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IMPLICATIONS OF OUR CONCLUSIONS 119 more or less hazardous than our current scientific understanding suggests, the framework we propose wouic] incorporate that new information without a required revision to the level of the standard. The second reason that we have recommended a risk basis is that the probabilities associated with various elements of the exposure calculation can be considered. Our recommended approach is a risk limit based on the probabilistic distribution of a dose and the probability of health effects associated with that dose. Because the individual dose requirements of 40 CFR ~ 9 ~ have not been implemented, it is not possible to tell whether or how probabilities would be incorporated into estimation of dose. Because the effort at EPA with 40 CFR 191 implementation is now focused on WIPP, and because the individual dose limit is not a particularly important component of the standard for WIPP, it is not clear to us how EPA will interpret its dose limit. In any event, our proposal is clear with respect to our intention that the standard should include consideration of the probabilistic aspect of future exposures. Differences From 40 CFR 191 What follows is a brief summary of the differences between our recommendations and 40 CFR 191. Time periods Perhaps the most significant difference between our recommendations and 40 CFR 191 concerns the time period! over which the standard is applicable. In 40 CFR 191, the standard applies for a period of 10,000 years. In our proposal, we have specified that the basis for the standard should be the peak risk, whenever it occurs. Based on performance assessment calculations provided to us, it appears that for some reasonable combinations of parameters, peak risks are likely to occur after 10,000 years. Within the limits imposed by the long-term stability of the geologic environment.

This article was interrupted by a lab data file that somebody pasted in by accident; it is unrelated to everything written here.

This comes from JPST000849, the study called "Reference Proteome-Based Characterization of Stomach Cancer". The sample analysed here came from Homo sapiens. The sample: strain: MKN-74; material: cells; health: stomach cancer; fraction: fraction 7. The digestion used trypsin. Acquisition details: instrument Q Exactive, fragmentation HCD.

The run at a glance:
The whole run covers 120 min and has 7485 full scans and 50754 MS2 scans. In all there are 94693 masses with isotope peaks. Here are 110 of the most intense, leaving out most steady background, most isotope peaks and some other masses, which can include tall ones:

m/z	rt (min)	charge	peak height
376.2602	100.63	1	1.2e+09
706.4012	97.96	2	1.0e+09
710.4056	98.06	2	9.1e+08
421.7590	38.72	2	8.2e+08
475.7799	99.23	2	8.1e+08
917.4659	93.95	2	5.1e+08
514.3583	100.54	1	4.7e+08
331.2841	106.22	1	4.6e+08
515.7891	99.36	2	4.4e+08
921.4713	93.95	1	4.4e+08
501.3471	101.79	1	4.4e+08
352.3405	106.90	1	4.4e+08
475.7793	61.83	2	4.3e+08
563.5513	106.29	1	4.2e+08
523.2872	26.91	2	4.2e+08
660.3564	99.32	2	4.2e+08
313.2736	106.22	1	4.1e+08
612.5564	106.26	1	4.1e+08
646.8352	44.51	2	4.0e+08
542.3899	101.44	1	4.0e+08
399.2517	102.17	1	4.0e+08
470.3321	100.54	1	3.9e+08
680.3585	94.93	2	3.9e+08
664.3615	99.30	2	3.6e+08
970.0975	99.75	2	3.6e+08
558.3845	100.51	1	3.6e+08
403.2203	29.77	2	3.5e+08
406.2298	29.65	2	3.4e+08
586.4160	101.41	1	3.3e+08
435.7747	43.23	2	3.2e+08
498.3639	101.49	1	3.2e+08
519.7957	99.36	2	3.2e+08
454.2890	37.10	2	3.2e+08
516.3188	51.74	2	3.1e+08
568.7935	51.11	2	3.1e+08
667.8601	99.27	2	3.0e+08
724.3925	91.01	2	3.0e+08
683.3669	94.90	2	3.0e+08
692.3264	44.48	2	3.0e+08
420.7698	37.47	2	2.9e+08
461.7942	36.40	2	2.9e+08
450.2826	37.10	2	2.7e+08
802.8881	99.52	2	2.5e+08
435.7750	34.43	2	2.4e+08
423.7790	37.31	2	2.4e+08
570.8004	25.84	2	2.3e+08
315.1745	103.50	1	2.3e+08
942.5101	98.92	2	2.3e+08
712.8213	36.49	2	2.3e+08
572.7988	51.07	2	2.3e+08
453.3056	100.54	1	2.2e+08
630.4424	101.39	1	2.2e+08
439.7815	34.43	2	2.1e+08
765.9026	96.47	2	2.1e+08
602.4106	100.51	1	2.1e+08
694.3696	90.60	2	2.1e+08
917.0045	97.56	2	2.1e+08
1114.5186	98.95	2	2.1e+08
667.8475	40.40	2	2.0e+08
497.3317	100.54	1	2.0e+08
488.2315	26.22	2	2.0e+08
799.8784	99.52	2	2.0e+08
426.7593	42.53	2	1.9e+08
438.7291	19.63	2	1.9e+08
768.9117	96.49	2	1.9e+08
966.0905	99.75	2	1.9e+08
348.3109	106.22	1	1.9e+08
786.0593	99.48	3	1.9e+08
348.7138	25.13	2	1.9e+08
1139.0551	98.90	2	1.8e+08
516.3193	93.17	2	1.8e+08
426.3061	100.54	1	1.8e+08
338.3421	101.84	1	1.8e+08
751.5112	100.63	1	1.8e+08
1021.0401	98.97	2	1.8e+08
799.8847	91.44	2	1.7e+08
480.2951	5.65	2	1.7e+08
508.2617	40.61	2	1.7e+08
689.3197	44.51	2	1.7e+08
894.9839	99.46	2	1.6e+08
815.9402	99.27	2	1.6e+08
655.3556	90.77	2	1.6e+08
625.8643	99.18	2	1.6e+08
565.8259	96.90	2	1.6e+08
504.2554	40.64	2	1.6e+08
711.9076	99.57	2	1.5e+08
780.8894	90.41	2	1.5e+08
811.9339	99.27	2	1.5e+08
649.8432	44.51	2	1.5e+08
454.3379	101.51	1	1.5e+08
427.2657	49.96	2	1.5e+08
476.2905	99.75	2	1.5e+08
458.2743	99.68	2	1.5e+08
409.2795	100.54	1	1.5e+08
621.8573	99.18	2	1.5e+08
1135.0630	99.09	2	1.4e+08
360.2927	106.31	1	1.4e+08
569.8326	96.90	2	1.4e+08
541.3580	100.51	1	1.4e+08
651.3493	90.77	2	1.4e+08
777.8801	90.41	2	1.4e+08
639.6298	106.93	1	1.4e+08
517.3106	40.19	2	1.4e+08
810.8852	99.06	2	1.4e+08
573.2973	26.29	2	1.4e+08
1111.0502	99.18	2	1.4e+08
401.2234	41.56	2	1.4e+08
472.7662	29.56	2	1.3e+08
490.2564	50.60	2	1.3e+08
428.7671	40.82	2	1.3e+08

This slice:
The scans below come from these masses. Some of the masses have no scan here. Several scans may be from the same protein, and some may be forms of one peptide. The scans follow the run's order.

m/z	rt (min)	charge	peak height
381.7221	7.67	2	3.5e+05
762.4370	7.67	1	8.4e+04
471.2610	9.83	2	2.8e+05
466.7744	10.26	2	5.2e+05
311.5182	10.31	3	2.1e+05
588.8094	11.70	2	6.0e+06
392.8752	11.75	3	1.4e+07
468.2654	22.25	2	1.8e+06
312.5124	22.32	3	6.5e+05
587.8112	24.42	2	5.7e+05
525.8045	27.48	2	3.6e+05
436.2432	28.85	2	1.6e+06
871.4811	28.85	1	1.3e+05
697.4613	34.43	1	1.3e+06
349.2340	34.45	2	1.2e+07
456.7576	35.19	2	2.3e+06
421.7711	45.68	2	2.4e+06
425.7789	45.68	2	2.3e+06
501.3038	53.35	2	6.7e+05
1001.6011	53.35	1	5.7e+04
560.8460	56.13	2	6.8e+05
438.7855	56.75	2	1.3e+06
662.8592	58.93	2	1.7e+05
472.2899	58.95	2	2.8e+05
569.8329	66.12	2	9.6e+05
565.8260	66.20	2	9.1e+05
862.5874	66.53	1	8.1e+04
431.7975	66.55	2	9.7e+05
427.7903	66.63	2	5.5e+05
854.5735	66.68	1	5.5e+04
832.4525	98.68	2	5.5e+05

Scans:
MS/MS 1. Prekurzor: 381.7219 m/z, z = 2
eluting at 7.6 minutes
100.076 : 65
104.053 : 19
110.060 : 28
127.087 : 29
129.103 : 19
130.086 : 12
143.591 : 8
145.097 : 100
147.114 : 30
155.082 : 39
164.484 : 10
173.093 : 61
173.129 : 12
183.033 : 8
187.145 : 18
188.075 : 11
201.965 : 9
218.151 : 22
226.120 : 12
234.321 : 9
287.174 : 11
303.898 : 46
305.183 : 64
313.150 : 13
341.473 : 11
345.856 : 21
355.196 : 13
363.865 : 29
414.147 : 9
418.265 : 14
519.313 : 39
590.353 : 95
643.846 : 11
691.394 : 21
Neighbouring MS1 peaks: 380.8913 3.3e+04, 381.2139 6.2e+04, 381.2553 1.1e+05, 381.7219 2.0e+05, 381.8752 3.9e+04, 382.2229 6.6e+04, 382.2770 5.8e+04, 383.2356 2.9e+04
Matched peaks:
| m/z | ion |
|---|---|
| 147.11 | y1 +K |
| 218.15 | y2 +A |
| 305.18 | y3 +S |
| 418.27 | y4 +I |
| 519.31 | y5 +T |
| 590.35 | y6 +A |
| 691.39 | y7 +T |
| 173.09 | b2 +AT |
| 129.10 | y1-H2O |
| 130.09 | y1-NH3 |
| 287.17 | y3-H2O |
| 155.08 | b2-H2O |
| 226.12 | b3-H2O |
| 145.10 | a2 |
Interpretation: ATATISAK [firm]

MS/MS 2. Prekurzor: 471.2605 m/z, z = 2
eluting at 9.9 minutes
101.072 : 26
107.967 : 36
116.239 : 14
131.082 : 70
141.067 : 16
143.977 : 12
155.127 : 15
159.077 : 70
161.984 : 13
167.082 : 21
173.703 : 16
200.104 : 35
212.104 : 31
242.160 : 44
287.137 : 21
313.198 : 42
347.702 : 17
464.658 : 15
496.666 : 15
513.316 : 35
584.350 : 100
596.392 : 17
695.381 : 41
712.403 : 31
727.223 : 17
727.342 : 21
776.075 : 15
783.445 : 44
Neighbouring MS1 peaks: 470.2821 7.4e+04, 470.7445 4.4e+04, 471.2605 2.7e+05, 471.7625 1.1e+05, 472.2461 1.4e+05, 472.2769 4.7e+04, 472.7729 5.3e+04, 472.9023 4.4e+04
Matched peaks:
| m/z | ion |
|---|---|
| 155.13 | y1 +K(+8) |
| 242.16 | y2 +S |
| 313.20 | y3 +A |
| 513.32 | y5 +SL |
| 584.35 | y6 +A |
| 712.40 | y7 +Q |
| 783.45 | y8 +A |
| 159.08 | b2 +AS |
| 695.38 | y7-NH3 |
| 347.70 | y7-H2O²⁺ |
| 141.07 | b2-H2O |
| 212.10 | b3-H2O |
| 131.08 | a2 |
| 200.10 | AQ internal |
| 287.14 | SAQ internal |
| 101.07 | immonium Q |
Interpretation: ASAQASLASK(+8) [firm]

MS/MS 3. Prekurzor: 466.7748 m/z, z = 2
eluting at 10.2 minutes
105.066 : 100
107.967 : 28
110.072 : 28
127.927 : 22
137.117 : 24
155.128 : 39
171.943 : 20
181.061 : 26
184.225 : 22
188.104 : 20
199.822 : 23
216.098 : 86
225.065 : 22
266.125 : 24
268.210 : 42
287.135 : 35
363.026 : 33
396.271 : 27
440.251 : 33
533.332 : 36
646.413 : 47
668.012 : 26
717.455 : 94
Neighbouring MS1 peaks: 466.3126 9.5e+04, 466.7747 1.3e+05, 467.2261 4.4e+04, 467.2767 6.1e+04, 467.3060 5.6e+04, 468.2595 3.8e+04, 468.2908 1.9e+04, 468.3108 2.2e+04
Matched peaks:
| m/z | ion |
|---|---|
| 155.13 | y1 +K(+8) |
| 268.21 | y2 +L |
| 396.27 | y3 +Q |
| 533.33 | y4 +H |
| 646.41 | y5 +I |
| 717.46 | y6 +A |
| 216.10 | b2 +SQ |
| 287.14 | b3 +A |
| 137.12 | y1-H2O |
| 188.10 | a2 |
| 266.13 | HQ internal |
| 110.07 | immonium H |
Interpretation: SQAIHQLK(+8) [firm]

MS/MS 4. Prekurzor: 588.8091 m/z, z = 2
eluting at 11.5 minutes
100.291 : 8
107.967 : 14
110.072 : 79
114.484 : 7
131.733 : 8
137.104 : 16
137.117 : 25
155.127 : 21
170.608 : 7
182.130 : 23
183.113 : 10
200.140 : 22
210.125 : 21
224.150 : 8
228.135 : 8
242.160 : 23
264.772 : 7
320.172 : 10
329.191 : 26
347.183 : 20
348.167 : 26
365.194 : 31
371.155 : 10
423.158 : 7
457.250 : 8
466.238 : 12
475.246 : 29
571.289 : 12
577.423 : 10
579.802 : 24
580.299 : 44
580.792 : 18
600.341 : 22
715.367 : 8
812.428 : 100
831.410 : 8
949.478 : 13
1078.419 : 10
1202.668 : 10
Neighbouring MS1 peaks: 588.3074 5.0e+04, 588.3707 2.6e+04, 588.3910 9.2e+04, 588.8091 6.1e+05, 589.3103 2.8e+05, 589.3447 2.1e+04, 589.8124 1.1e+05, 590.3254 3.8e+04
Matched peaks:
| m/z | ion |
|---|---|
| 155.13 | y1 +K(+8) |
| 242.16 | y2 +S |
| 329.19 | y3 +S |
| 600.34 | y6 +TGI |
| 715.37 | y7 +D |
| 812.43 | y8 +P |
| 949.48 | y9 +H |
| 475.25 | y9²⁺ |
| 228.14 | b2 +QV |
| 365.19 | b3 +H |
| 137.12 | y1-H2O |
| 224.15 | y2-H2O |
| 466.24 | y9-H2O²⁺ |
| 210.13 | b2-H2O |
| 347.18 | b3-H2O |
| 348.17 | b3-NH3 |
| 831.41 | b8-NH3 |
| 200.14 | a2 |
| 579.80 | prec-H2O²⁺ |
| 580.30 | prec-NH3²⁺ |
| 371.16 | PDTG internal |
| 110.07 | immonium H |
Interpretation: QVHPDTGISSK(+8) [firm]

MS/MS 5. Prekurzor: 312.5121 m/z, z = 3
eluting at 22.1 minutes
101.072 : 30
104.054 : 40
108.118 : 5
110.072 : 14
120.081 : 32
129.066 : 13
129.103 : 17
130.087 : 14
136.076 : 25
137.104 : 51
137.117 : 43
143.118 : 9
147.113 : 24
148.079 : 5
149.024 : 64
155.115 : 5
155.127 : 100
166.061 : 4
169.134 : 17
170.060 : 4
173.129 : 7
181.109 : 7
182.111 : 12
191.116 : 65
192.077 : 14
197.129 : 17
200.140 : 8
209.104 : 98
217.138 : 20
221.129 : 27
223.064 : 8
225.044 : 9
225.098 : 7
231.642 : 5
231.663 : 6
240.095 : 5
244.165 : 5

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120 Population health effects and release limits YUCCA MOUNTAIN STANDARDS A major element of 40 CFR 191 is its containment requirement, which limits releases of radionuclides to the accessible environment during the first ~ 0,000 years of operation. The stated goal of the release limit was to limit cancer deaths to the general population to 1,000 over 10,000 years. This requirement was to be implemented through a comparison of calculateci releases of radionuclides with a table of allowable release limits for each radionuclide. For reasons stated in Chapter 2, we do not think that such a requirement would provide aciciitional protection over that provided by the inctividual-risk limit for a repository at Yucca Mountain, and we do not recommend that a release limit be adopted. A related topic is our recommendation in Chapter 2 to employ the concept of a negligible incremental risk, which is the level of risk that can, for radiation protection purposes, be dismissed from consideration. Persons in some local populations outside of the critical group at Yucca Mountain might be exposer! to risk from repository releases in excess of the level of negligible incremental risk. However, as individuals, these persons wouIc] be exposed to less risk than the risk limit established by the standard for the critical group. On a collective basis, the risks to future local populations are unknowable. We conclude that there is no technical basis for establishing a collective population-risk standard that would limit risk to the nearby population of the proposed Yucca Mountain repository. Radiation releases from a Yucca Mountain repository can, in principle, be clistributed beyond! a local population to a global population. In general, the risks of radiation produced by such wide dispersion are likely to be several orders of magnitude below those to a local critical group. Human intrusion Under 40 CFR 191, an assessment must be made of the frequency and consequences of human intrusion for purposes of demonstrating compliance with the containment requirements. Human intrusion is not a consideration for compliance with the indiviclual dose limits of ground- water protection requirements. In recognition of the substantial uncertainties involved, EPA has provicled detailed guidance for analysis of